Is Romney ‘inevitable?’ Here’s how he lines up against Obama
New polls show Mitt Romney consistently comes close to beating President Obama, running neck-and-neck with the President – way better than most of the other GOP candidates.
If electability trumps ideology in the Republican nominating contest – and in the end it almost always does (Barry Goldwater in 1964 was an exception) – then the 2012 presidential race inevitably will boil down to Romney vs. Obama.
That’s the main message in a series of recent polls. Former Massachusetts governor Mitt Romney consistently comes close to beating Obama, running neck-and-neck with the President – way better than most of the other GOP candidates, although Ron Paul comes close in some national surveys as well.
A CNN/ORC International Poll released Monday has Romney a whisker ahead of Obama (48-47 percent), well within the survey’s margin of error.
Another aspect of this poll shows a tightening of the race as measured by voter “enthusiasm.”
Enthusiasm about voting now stands at 54 percent among registered Republicans, CNN reports, down ten points from last October. Meanwhile, enthusiasm among registered Democrats has risen six points, and now stands at 49 percent.
"In a race that tight, turnout is likely to determine the outcome, and the Democrats have begun to close the 'enthusiasm gap' that damaged their prospects so badly in the 2010 midterms," writes CNN Polling Director Keating Holland.
Each candidate has distinctive strengths, says Holland:
"On the economy – issue number one to most Americans – Romney has a clear advantage. Fifty-three percent say the former Massachusetts governor can get the economy moving; only 40 percent say that about President Barack Obama. But the numbers are reversed when voters are asked whether the candidates are in touch with ordinary Americans. Fifty-three percent say that Obama is in touch; only four in ten feel that way about Romney."
In another poll out Monday – this one by Fox News – Obama is ahead of Romney by a single percentage point (46-45), another statistical tie.
“Behind those numbers is a striking contrast,” writes Dana Blanton at foxnews.com. “Seventy-four percent of Obama backers say they are voting ‘for’ him rather than ‘against Romney’ (21 percent). Yet for Romney, his support is mainly anti-Obama. Fifty-eight percent of Romney voters say they would be voting ‘against Obama’ rather than ‘for Romney’ (33 percent).”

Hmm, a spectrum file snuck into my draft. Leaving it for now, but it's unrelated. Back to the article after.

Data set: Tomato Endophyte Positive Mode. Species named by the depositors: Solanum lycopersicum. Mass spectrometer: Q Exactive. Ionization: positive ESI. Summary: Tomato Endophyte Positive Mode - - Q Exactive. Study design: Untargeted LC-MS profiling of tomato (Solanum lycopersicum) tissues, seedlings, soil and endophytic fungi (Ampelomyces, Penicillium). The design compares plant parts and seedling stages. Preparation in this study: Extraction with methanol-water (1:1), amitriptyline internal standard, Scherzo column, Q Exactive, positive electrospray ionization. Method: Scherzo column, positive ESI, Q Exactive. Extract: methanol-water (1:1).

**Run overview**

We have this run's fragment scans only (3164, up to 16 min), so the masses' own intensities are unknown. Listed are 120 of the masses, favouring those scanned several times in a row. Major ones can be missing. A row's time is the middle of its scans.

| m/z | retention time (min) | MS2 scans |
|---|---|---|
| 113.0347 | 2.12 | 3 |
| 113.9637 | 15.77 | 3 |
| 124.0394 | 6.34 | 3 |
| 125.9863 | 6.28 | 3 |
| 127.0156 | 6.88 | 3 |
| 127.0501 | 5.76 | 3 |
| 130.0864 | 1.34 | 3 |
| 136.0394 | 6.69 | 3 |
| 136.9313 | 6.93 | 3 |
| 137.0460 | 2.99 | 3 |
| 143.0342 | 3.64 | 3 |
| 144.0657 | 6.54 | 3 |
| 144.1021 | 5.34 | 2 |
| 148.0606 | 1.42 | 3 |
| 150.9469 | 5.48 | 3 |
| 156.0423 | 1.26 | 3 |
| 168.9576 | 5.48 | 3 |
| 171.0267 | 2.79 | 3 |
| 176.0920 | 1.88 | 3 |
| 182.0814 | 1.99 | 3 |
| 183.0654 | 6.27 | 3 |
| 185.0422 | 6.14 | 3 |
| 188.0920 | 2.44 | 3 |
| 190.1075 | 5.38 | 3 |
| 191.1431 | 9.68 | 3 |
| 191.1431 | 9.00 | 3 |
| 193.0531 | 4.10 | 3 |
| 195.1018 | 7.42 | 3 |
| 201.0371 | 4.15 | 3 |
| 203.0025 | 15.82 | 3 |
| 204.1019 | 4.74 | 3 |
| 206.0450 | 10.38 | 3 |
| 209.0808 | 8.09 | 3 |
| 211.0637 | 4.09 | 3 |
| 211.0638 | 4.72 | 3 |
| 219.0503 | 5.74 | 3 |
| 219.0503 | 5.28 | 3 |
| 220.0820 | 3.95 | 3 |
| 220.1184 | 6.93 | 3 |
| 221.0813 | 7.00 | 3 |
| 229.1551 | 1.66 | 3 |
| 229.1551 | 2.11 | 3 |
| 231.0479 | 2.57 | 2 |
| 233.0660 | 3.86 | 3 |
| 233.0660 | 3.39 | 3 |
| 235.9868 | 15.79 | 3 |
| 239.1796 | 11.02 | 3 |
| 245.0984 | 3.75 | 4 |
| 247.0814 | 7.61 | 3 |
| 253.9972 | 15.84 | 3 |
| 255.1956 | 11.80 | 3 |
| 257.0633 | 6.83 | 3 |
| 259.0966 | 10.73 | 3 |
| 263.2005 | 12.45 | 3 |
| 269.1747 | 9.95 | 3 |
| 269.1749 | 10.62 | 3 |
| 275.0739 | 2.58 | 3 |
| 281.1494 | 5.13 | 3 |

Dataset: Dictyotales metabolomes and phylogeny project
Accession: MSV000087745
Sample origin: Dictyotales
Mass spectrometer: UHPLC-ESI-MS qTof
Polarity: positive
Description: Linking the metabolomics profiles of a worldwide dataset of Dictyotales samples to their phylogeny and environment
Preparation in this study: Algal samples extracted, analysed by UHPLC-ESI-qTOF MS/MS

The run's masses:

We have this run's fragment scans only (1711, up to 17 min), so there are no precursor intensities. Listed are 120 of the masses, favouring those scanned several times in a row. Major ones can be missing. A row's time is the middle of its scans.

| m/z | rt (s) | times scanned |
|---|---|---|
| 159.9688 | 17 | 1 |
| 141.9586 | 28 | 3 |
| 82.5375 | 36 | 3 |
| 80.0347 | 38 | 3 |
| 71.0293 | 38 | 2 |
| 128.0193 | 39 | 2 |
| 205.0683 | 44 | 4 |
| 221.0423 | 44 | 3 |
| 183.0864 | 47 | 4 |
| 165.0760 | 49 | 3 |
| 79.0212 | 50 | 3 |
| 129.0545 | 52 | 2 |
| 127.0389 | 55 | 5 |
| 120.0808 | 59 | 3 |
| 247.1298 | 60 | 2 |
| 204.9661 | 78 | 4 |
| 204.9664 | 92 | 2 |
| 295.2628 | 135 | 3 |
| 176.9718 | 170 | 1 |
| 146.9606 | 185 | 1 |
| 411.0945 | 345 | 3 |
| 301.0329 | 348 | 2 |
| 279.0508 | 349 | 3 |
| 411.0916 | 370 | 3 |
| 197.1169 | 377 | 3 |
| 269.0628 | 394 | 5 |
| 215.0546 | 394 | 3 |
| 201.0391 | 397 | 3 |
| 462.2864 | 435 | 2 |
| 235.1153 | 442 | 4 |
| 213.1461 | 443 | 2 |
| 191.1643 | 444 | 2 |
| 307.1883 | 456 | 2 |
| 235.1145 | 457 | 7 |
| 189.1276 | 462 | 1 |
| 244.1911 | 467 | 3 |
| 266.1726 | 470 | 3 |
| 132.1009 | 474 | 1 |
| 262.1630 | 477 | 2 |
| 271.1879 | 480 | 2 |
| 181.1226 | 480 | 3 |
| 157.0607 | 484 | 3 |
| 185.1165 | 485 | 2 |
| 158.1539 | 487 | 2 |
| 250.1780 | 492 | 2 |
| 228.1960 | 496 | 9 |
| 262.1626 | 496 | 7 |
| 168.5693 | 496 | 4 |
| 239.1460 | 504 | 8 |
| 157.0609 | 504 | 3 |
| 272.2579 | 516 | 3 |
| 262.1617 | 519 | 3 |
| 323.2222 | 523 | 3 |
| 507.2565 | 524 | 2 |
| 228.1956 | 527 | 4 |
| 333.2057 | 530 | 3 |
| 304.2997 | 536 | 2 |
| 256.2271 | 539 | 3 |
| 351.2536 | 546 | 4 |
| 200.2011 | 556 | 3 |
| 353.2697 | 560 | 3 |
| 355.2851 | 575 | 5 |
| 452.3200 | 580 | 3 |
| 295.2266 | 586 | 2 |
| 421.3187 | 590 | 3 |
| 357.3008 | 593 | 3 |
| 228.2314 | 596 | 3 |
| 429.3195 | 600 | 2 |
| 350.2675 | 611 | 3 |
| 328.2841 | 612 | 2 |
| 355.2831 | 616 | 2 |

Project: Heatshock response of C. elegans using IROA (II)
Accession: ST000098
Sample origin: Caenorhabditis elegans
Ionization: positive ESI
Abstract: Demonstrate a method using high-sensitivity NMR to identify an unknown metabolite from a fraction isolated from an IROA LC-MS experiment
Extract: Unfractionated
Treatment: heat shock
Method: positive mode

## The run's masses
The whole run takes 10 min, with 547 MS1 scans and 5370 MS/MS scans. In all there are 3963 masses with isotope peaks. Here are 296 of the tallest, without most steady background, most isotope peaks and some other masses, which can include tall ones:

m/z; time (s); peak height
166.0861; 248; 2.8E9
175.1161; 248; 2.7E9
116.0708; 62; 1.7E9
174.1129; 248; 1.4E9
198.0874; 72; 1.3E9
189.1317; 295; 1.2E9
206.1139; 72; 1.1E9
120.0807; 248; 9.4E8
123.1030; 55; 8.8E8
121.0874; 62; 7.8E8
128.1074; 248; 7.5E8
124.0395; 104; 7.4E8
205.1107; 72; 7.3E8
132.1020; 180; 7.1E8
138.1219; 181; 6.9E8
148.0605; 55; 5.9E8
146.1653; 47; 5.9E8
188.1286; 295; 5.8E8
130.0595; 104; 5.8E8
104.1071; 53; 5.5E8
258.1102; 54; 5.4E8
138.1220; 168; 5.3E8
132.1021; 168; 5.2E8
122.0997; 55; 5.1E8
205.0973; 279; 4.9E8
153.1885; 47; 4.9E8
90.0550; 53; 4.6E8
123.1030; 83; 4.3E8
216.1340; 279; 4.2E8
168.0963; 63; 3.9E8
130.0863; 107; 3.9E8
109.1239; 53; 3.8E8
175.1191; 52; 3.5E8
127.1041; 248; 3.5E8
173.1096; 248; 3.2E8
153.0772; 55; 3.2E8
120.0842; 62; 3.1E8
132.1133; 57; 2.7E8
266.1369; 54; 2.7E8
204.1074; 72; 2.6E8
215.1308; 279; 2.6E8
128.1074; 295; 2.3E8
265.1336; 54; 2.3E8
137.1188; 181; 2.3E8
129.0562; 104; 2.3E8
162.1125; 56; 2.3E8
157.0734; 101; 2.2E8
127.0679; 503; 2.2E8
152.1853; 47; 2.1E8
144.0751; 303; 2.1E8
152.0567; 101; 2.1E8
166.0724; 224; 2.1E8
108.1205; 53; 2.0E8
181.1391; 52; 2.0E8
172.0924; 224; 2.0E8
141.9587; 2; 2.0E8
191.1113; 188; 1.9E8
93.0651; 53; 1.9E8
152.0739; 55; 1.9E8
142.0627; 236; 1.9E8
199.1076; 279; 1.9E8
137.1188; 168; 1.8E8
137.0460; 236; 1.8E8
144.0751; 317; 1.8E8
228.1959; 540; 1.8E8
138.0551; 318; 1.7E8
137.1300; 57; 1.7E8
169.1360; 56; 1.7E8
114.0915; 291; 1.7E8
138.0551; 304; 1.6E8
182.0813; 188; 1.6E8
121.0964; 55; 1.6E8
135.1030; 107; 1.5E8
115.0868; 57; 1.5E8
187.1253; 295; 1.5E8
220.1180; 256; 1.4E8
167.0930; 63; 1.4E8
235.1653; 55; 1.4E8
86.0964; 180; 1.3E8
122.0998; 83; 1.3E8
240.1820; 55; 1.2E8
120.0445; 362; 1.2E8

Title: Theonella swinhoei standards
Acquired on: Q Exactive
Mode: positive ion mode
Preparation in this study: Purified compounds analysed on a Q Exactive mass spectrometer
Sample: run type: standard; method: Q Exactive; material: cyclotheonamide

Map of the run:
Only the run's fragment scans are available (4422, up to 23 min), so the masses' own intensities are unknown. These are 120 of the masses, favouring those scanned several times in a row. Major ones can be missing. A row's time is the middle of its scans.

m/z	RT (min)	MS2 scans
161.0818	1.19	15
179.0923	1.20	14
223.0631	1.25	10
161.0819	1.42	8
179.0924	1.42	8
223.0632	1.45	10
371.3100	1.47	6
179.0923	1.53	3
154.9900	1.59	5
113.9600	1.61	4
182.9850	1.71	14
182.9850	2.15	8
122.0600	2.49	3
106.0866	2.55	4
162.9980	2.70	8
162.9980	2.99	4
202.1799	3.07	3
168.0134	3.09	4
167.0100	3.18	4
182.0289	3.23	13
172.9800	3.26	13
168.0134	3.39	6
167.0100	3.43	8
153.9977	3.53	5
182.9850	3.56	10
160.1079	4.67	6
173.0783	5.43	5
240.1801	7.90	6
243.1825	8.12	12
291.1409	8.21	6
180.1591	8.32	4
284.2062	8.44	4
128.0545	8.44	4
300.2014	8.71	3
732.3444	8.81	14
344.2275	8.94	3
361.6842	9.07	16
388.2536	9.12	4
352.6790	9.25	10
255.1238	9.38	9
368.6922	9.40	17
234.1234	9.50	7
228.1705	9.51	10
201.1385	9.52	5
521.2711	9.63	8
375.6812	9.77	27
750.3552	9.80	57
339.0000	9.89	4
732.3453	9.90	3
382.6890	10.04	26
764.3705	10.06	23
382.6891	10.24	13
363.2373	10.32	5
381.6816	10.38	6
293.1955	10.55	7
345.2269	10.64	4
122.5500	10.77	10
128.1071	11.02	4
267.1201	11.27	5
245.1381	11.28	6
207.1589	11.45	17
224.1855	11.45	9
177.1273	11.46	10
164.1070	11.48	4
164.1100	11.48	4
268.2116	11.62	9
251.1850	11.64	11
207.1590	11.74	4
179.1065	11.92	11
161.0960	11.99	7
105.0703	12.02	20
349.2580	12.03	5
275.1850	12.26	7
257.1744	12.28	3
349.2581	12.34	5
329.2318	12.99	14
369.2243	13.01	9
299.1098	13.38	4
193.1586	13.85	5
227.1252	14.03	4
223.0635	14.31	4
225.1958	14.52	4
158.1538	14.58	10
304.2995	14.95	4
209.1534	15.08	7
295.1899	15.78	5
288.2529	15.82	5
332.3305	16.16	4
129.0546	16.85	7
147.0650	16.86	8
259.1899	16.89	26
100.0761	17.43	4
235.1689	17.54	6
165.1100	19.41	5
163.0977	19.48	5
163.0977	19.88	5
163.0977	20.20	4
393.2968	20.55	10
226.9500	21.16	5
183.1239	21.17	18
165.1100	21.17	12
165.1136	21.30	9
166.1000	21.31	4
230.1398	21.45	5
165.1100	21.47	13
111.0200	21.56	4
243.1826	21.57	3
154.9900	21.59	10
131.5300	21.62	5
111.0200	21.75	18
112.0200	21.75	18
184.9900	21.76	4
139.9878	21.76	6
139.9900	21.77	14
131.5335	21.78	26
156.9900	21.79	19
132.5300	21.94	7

But there’s a warning for the Obama campaign as well. Independents favor Romney 43-38 percent.
“The poll brings more mixed news for Obama,” reports Blanton. “On the positive side, 34 percent of voters are satisfied with the way things are going in the country today. That’s up from 24 percent in October and 30 percent in April 2011. And more voters today think the economy has started to turn the corner than thought so two months ago. Forty percent now think the worst is over, up from 29 percent in mid-November. Less encouraging for the president is that a 56-percent majority is pessimistic on the economy, and 53 percent think life for the next generation of Americans will be worse than life today. Thirty-four percent think it will be better.”
Among the remaining five Republican candidates (Jon Huntsman dropped out Monday), only Romney is very close to Obama as measured by the Real Clear Politics average of recent polls – just 0.8 percent behind the incumbent in a theoretical match-up.
Volatility and the possibility of unknown factors are basic to presidential campaigns this early in a race that still has months to go – perhaps more so than usual at a time when the incumbent (the first African American president who could be running against the first Mormon to head a national ticket) is disengaging from two wars and trying to pull the national economy back from recession.
“Americans' current evaluation of the president's job performance, their satisfaction with the direction of the country, and their ratings of the economy are all on the lower end of what Gallup has found at or near the start of previous years when an incumbent president sought re-election,” Gallup’s Lydia Saad writes in an analysis posted Monday. “While these comparisons are not auspicious for Obama's re-election, a broader view of how these ratings have changed over the course of previous presidential election years suggests it is not too late for the numbers to shift in Obama's favor.”